The Manhattan Project

Civilian Life

Dorothy Ritter's Interview

Cindy Kelly: It is Sunday, May 15, 2016, and we’re in Houston, Texas. I want to start by asking you to tell me your name and then spell it.

Dorothy Ritter: My name is Dorothy Oley Ritter. D-O-R-O-T-H-Y O-L-E-Y R-I-T-T-E-R.

Kelly: All right. Dorothy, why don’t we begin by having you tell us something about your family, when you were born, your childhood?

David Bohm's Interview

Martin Sherwin: At the Stanhope Hotel in New York, June 15th, 1979.

David Bohm: I met him in about 1941. I went to Caltech to do graduate work, and I wasn’t very satisfied there. It was much too limited technically.

Sherwin: Where did you do your undergraduate work?

Mildred Goldberger's Interview

Martin Sherwin: You must have met the Oppenheimers when Murph [her husband, Marvin Goldberger] met them?

Mildred Goldberger: No.

Sherwin: No?

Goldberger: No, Murph met [J. Robert] Oppenheimer quite early on, I think. Not during the war. But he was an early invitee to the Rochester Conferences. I am sure Oppenheimer was there. In any case, they were known to one another.

Sherwin: Right, I had known that in ’48—

Goldberger: Yeah, right.

St. John, VI

Though not a Manhattan Project location, the island of St. John in the US Virgin Islands played an important role in the life of J. Robert Oppenheimer. Soon after he was stripped of his security clearance in the infamous Atomic Energy Commission hearing, Oppenheimer and his wife Kitty began spending time on the island. They bought a strip of land in the Hawksnest area from the Gibney family, and built a house there. Robert and Kitty became fixtures of island social life, throwing parties on a regular basis.

Verna Hobson's Interview - Part 1

Martin Sherwin: Today is July 31, 1979. This is an interview with Verna Hobson in New Gloucester, Maine.

I think the best way to proceed is probably to start with when you first met [J. Robert] Oppenheimer and how you got the job.

Verna Hobson: Okay. We were living in Princeton. My husband commuted to New York, and we had two little children. I was beginning to think about when I could go back to work or maybe take some more training. In other words, getting on with my own life.

Sherwin: This was when?

Margaret Broderick's Interview

Nate Weisenberg: My name is Nathaniel Weisenberg. I am here in Needham, Massachusetts with [Margaret] “Chickie” Broderick, recording this oral history interview for the Atomic Heritage Foundation. It is Monday, April 25, 2016.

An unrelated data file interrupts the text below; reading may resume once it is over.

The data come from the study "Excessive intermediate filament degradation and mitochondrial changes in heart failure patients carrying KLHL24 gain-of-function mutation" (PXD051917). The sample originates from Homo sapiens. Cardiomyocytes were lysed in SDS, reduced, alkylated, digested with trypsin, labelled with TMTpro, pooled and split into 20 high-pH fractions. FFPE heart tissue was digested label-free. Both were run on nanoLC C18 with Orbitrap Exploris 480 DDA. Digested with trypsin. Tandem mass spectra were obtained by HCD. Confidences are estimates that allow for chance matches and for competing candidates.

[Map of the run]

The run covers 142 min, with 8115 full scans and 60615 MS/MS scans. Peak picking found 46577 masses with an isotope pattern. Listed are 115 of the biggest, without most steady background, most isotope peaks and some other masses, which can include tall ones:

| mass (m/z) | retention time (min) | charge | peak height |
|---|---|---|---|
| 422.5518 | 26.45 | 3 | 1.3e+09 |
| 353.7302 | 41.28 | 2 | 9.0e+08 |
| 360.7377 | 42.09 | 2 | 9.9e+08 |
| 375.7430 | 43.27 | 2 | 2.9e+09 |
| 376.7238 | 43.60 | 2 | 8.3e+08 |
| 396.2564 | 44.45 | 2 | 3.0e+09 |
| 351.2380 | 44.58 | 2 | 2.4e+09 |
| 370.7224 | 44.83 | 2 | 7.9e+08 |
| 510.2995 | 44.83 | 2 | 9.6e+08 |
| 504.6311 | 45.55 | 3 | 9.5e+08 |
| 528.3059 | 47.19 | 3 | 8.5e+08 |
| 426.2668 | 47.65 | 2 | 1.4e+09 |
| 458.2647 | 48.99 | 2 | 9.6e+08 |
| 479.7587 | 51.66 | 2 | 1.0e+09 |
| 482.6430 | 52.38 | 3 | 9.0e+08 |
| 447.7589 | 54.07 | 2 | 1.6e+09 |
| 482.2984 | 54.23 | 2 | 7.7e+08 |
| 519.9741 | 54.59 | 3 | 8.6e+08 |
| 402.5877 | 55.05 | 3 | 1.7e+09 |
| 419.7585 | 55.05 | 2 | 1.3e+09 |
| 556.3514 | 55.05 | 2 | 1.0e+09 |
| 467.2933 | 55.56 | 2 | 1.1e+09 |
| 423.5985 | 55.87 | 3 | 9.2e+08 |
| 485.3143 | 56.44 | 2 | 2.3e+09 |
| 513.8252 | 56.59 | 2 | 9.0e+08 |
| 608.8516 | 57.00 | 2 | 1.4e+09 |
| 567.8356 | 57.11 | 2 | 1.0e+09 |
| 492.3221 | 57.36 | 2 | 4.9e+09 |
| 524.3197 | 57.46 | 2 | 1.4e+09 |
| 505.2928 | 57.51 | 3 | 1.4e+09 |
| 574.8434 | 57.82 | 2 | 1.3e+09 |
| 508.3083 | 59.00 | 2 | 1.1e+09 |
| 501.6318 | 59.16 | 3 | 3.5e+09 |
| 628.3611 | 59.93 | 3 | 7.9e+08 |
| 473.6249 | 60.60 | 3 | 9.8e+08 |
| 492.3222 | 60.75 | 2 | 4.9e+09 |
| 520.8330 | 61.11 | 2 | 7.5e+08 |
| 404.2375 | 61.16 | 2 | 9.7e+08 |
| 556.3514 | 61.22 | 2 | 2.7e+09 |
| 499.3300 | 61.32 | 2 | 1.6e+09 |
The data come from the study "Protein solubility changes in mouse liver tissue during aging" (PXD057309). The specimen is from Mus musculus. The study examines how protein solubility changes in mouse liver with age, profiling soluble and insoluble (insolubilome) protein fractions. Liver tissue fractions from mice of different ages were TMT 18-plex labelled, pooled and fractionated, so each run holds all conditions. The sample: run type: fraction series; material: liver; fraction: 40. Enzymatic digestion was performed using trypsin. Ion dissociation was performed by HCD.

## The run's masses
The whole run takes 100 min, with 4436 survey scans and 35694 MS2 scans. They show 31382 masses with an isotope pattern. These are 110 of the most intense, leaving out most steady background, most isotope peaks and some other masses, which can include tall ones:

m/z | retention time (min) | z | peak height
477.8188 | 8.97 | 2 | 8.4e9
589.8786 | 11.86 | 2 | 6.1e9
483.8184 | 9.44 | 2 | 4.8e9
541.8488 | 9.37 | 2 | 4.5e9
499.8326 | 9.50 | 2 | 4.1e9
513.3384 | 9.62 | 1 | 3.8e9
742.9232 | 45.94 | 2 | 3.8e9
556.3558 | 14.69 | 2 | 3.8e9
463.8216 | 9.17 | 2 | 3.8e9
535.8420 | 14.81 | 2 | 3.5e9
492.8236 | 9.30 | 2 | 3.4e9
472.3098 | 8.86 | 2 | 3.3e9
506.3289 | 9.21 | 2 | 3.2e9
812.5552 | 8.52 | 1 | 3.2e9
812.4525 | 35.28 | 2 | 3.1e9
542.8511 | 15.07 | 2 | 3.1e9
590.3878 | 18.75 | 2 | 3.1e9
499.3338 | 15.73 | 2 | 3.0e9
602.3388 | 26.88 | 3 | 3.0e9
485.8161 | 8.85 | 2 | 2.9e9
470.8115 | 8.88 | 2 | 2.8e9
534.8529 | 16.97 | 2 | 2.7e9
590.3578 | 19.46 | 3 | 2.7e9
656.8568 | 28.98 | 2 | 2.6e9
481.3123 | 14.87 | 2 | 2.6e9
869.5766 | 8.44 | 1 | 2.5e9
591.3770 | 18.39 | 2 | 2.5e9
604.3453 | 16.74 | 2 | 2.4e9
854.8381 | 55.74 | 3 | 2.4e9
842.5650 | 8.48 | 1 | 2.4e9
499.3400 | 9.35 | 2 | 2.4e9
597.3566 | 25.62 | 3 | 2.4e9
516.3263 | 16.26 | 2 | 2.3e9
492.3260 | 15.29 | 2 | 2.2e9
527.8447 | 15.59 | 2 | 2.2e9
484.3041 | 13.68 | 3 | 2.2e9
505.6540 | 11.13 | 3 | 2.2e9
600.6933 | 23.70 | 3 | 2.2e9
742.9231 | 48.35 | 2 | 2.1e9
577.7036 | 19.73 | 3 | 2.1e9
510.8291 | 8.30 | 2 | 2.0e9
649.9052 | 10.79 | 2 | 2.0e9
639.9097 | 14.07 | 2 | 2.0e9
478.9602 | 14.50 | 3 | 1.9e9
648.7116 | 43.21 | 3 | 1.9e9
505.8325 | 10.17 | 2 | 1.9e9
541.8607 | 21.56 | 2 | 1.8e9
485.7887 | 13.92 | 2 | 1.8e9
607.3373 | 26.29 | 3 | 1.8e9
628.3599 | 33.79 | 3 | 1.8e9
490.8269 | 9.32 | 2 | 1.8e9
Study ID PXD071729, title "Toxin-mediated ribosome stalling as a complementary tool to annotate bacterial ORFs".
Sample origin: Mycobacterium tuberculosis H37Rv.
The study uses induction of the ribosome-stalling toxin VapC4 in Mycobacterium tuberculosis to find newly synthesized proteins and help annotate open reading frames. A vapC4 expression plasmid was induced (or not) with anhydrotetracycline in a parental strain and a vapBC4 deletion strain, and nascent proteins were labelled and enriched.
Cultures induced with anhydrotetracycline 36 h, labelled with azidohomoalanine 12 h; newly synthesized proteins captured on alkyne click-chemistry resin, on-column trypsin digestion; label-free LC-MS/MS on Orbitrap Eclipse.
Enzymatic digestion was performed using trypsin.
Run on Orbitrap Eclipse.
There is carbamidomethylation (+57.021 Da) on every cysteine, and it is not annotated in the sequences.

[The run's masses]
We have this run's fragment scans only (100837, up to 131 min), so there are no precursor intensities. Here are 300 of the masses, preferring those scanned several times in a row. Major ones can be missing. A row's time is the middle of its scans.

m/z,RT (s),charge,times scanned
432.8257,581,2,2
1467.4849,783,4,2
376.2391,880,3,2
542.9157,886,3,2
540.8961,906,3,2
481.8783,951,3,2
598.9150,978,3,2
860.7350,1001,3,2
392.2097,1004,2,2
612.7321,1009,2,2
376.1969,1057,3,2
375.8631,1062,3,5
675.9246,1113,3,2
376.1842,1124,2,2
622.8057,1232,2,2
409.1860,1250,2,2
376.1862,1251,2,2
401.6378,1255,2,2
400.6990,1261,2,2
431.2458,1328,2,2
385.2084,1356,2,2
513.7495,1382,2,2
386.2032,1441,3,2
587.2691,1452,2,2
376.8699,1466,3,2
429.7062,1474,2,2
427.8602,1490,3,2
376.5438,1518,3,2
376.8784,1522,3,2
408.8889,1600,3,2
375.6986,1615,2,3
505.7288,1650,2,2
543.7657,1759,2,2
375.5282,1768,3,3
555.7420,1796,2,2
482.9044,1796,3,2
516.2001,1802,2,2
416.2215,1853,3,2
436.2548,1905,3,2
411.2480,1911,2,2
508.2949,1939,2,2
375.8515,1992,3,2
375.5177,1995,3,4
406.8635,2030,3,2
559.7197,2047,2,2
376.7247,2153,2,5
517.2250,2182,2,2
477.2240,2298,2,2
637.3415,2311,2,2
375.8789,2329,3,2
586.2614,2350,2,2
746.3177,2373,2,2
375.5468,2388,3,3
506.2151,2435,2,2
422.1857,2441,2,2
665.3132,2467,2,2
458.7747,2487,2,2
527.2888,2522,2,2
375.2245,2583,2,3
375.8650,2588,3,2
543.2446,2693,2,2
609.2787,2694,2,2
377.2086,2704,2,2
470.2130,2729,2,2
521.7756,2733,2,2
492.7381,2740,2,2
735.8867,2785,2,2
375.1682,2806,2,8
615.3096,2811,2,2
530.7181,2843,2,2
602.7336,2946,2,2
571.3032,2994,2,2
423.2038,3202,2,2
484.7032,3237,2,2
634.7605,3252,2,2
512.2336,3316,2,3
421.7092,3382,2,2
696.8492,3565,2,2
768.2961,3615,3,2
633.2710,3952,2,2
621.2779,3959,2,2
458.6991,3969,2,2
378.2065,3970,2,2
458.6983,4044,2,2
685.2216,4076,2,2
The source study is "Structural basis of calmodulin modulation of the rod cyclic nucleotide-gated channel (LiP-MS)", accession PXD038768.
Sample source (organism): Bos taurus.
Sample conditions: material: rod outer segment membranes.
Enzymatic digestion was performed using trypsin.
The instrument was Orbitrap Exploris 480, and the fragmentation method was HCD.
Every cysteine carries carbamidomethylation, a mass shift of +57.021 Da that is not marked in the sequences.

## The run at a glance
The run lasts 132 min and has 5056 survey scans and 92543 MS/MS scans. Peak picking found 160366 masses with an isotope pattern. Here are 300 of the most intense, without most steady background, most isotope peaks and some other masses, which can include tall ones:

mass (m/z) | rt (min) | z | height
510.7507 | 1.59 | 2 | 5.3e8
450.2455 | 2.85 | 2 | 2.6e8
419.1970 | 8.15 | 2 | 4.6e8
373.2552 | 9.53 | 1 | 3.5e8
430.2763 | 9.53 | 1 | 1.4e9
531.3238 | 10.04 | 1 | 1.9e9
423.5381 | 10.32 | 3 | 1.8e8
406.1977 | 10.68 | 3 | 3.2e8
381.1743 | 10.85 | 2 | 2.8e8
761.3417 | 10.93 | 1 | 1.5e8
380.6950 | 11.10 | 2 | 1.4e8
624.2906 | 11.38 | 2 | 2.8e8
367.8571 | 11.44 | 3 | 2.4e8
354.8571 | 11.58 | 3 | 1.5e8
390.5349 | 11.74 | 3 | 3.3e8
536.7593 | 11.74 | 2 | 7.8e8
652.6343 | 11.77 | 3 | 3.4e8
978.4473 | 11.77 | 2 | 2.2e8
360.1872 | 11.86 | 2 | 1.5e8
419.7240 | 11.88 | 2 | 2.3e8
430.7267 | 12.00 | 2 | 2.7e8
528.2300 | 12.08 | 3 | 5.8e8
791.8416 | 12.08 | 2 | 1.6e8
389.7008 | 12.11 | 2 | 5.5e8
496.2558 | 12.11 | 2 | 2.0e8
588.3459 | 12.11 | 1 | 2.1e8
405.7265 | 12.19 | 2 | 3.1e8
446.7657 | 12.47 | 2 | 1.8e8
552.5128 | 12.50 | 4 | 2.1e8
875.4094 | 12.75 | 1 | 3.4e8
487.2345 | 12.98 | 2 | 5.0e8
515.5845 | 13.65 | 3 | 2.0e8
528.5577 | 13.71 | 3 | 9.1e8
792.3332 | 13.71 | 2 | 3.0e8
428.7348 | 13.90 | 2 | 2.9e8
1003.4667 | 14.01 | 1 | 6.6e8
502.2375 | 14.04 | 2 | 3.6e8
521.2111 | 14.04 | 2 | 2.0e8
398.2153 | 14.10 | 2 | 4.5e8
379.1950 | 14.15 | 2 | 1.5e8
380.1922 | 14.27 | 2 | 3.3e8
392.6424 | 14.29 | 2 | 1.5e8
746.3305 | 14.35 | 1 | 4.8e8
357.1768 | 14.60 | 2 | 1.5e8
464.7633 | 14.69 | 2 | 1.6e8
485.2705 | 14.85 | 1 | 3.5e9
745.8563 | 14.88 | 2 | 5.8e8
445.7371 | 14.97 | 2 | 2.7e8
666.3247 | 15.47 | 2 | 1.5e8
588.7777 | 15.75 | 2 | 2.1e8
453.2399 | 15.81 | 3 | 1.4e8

My first question for you is where and when were you born?

Margaret Broderick: I was born in Boston, Massachusetts in 1921.

Weisenberg: Where in Boston were you born?

Broderick: The Forest Hills Hospital.

Roslyn Robinson's Interview

Dan Robinson: I’m Dan Robinson recording this oral history for the Atomic Heritage Foundation on April 1st, 2016, here in Levittown, Pennsylvania.

Roslyn: My name is Roslyn Robinson. At times I use the initial “D,” because at one time there was another Roslyn Robinson and the mail was being mixed up. So, I’m either Roslyn D. Robinson or Roslyn Robinson.

Dan: What is your place and date of birth? Where were you born and what date?

David Hawkins's Interview - Part 1

Martin Sherwin: On June 5th, 1982. Well, now, John, why don’t you start and ask questions about the relationship with Cliff, because I think the [J. Robert] Oppenheimer relationship might be able to go on forever, and we’ll never get to your questions.

John S. Rosenberg: Okay. Well, first, how did you come to meet? What was the nature of your original coming together?

Hanford 25th Anniversary Celebration

[Many thanks to Claude Lyneis for donating this footage to the Atomic Heritage Foundation.]

Narrator: About seventy-five miles northwest of Walla Walla, Washington, in an isolated expanse of open desert, civilization entered into a new age, an age from which it would never emerge the same. Here, in the home of the Wanapum Indians, the terrain is mostly scrubland, laced here and there by cheatgrass, greasewood, and Russian thistle.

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